Consumers have got the winter blues, with confidence falling to the lowest level in eight months on rising concerns about their long term outlook.

The ANZ-Roy Morgan Consumer Confidence index fell 6 points in July, to 116. The historical average was 120.

Consumers reported feeling slightly more pessimistic about their current financial condition and a lot more worried about their future – that measure was at its lowest point in four years.

ANZ senior economist Miles Workman said the survey, coupled with the recent fall in business confidence, highlighted risks to the economy.

“It is a bit of a warning shot. There is a possible risk here that consumers, because they are feeling a bit weary, decide to restrain their spending.”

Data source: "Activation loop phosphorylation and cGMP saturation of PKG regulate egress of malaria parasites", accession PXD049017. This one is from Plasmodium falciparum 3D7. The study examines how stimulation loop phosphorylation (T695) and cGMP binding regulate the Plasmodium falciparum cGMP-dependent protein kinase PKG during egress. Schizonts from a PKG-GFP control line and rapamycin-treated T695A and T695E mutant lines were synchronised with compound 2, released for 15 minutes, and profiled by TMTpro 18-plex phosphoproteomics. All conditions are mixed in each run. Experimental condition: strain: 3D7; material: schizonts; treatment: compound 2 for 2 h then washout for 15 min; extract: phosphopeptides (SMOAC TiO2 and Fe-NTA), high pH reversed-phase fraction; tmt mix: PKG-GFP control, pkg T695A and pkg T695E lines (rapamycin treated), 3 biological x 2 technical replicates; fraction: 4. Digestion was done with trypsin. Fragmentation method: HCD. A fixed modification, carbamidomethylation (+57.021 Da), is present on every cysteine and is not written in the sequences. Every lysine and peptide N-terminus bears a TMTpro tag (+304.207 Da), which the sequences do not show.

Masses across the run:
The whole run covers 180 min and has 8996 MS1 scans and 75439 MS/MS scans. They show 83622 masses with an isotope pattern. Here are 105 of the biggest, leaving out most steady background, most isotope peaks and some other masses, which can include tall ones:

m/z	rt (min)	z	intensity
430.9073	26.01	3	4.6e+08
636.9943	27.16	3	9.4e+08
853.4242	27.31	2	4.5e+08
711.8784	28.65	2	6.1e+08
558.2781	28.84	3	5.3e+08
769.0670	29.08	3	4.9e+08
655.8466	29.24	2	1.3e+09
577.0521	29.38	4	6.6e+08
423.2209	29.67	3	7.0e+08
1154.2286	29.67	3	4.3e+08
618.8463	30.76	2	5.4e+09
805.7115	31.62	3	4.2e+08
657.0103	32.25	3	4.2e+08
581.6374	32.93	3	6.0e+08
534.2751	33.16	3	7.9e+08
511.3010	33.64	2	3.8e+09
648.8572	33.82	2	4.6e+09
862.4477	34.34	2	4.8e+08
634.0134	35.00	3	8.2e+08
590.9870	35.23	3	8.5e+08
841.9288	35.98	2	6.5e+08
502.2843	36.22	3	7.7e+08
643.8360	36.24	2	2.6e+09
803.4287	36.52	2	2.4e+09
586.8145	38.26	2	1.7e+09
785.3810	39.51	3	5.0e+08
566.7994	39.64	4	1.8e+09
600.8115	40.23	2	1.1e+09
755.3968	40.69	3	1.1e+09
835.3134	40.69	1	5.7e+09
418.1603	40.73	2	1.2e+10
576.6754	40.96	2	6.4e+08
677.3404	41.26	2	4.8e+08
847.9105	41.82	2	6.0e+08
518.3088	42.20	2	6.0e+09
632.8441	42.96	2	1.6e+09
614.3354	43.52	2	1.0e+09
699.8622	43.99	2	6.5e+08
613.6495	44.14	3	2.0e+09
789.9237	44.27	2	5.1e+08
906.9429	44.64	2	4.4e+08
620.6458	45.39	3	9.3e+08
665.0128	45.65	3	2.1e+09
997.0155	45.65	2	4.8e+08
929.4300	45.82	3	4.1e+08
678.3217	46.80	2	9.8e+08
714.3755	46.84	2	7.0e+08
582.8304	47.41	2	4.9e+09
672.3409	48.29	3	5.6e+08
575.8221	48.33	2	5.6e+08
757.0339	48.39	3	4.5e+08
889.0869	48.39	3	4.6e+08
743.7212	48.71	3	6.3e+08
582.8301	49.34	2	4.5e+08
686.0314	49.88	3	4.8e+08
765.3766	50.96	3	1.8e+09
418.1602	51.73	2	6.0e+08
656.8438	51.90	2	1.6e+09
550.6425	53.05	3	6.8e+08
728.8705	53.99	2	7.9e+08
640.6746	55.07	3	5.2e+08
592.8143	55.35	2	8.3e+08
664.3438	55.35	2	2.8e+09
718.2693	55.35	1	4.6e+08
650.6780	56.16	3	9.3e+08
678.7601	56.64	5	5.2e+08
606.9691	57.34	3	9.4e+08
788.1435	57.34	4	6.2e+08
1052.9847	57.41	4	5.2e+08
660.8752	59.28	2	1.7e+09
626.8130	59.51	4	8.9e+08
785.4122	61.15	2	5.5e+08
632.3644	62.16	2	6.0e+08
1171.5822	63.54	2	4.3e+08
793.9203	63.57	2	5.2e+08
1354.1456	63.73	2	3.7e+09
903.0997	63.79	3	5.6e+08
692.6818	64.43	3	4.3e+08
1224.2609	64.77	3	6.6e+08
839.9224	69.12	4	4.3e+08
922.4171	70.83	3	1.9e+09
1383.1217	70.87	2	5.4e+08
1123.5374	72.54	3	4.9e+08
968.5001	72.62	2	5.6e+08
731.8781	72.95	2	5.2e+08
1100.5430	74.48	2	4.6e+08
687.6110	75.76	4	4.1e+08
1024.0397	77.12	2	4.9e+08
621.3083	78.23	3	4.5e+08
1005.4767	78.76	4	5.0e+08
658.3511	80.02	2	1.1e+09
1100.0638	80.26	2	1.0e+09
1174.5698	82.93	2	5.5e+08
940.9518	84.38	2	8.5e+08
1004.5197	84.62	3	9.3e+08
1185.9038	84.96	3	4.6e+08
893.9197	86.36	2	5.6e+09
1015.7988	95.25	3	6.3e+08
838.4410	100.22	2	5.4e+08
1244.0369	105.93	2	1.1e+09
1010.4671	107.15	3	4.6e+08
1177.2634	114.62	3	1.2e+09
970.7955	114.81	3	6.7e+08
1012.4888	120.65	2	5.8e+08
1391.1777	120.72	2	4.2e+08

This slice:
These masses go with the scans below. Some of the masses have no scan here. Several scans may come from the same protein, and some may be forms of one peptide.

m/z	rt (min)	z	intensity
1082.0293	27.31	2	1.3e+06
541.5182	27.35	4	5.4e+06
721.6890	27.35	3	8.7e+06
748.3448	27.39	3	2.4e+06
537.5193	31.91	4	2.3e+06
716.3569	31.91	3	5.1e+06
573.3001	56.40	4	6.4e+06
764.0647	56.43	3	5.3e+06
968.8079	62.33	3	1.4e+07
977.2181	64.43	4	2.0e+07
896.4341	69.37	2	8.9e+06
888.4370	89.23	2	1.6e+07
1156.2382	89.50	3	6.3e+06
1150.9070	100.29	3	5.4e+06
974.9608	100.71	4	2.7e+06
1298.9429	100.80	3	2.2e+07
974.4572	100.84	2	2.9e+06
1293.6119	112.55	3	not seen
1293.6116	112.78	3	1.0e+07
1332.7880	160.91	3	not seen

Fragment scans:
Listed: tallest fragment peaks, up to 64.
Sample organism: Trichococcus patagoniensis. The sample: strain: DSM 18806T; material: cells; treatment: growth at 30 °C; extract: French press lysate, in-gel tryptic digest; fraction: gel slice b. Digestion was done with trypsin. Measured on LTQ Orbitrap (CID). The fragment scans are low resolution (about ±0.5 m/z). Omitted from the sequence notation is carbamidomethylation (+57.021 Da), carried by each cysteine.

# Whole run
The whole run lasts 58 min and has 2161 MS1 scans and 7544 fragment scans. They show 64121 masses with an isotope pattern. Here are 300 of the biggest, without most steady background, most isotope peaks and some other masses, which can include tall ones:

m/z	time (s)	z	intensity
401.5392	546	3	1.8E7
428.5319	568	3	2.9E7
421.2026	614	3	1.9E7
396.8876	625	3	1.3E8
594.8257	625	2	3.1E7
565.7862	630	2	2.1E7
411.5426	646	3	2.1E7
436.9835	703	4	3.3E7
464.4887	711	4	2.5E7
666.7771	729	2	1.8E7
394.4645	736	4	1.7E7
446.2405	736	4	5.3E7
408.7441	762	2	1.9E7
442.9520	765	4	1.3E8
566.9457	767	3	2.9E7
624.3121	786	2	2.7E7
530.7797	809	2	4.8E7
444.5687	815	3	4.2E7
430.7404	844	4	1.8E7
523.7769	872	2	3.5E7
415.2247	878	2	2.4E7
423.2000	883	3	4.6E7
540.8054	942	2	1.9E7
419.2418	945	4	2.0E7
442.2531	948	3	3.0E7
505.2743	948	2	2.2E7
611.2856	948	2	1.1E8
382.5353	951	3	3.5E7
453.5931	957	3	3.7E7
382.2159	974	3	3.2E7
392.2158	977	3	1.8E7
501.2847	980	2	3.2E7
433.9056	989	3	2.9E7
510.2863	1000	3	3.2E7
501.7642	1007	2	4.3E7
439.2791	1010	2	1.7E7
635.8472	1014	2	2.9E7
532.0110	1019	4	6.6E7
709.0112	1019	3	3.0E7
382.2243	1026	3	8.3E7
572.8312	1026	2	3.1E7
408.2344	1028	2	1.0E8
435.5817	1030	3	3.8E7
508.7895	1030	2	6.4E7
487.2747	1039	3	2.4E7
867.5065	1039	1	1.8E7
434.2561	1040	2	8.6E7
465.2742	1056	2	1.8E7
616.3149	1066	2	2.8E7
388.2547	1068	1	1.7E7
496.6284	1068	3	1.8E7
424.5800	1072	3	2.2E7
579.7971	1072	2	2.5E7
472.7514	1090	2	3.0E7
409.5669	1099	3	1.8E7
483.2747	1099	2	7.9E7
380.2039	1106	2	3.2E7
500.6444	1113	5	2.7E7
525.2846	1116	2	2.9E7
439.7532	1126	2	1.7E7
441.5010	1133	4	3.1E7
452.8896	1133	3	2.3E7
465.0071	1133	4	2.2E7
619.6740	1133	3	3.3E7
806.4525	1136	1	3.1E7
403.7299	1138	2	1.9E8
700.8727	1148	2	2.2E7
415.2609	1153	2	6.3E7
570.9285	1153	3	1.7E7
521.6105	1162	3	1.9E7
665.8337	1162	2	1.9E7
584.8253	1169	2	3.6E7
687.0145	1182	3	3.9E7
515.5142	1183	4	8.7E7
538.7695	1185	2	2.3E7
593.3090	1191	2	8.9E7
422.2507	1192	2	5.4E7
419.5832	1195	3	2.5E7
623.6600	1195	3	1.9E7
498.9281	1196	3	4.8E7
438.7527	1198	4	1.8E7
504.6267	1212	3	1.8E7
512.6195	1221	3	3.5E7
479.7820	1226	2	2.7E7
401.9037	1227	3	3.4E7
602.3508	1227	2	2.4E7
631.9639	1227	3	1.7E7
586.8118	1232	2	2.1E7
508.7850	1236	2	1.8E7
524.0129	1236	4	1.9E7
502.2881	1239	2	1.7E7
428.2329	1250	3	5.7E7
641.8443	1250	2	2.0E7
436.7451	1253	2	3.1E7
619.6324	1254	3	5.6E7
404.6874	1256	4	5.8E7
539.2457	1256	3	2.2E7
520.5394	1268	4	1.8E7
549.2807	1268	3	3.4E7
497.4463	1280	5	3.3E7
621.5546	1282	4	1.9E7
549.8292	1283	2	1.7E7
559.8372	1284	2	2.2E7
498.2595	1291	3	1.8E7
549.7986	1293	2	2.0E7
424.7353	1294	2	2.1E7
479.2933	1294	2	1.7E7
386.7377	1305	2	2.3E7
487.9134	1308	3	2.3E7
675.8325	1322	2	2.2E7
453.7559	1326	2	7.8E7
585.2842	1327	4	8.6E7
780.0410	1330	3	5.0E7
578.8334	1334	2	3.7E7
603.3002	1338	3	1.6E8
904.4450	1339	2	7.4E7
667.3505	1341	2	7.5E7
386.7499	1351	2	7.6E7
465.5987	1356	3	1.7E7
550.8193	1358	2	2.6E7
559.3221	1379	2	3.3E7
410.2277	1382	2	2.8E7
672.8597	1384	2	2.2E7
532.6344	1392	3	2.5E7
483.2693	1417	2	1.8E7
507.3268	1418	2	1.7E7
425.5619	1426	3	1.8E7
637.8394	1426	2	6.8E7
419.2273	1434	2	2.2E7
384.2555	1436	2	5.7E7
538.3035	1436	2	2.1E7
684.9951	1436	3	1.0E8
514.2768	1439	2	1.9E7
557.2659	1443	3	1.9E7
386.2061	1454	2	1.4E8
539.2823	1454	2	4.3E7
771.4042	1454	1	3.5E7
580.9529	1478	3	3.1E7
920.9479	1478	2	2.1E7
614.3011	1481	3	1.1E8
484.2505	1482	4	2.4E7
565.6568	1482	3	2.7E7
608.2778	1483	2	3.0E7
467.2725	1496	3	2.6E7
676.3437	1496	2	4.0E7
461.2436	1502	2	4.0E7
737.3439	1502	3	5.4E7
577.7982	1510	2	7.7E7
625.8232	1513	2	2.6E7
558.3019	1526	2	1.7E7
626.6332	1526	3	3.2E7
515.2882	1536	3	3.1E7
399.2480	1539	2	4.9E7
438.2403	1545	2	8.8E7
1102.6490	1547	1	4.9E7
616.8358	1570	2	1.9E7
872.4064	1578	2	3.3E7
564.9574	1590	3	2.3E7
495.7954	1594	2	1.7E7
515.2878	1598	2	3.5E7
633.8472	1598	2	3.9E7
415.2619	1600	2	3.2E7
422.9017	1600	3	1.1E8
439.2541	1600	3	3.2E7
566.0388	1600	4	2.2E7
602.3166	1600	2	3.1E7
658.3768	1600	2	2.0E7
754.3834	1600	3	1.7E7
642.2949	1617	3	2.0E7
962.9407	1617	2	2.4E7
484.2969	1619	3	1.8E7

“We have a global economic backdrop that has been softening. We also saw in our business confidence survey that firms are looking to possibly reduce headcount.”

Business confidence last month fell to its lowest level in nearly a year.

The ANZ Business Outlook index showed a net 44 percent of businesses expected conditions to deteriorate in the year ahead, while only a net 5 percent expected their own firm’s outlook to be better.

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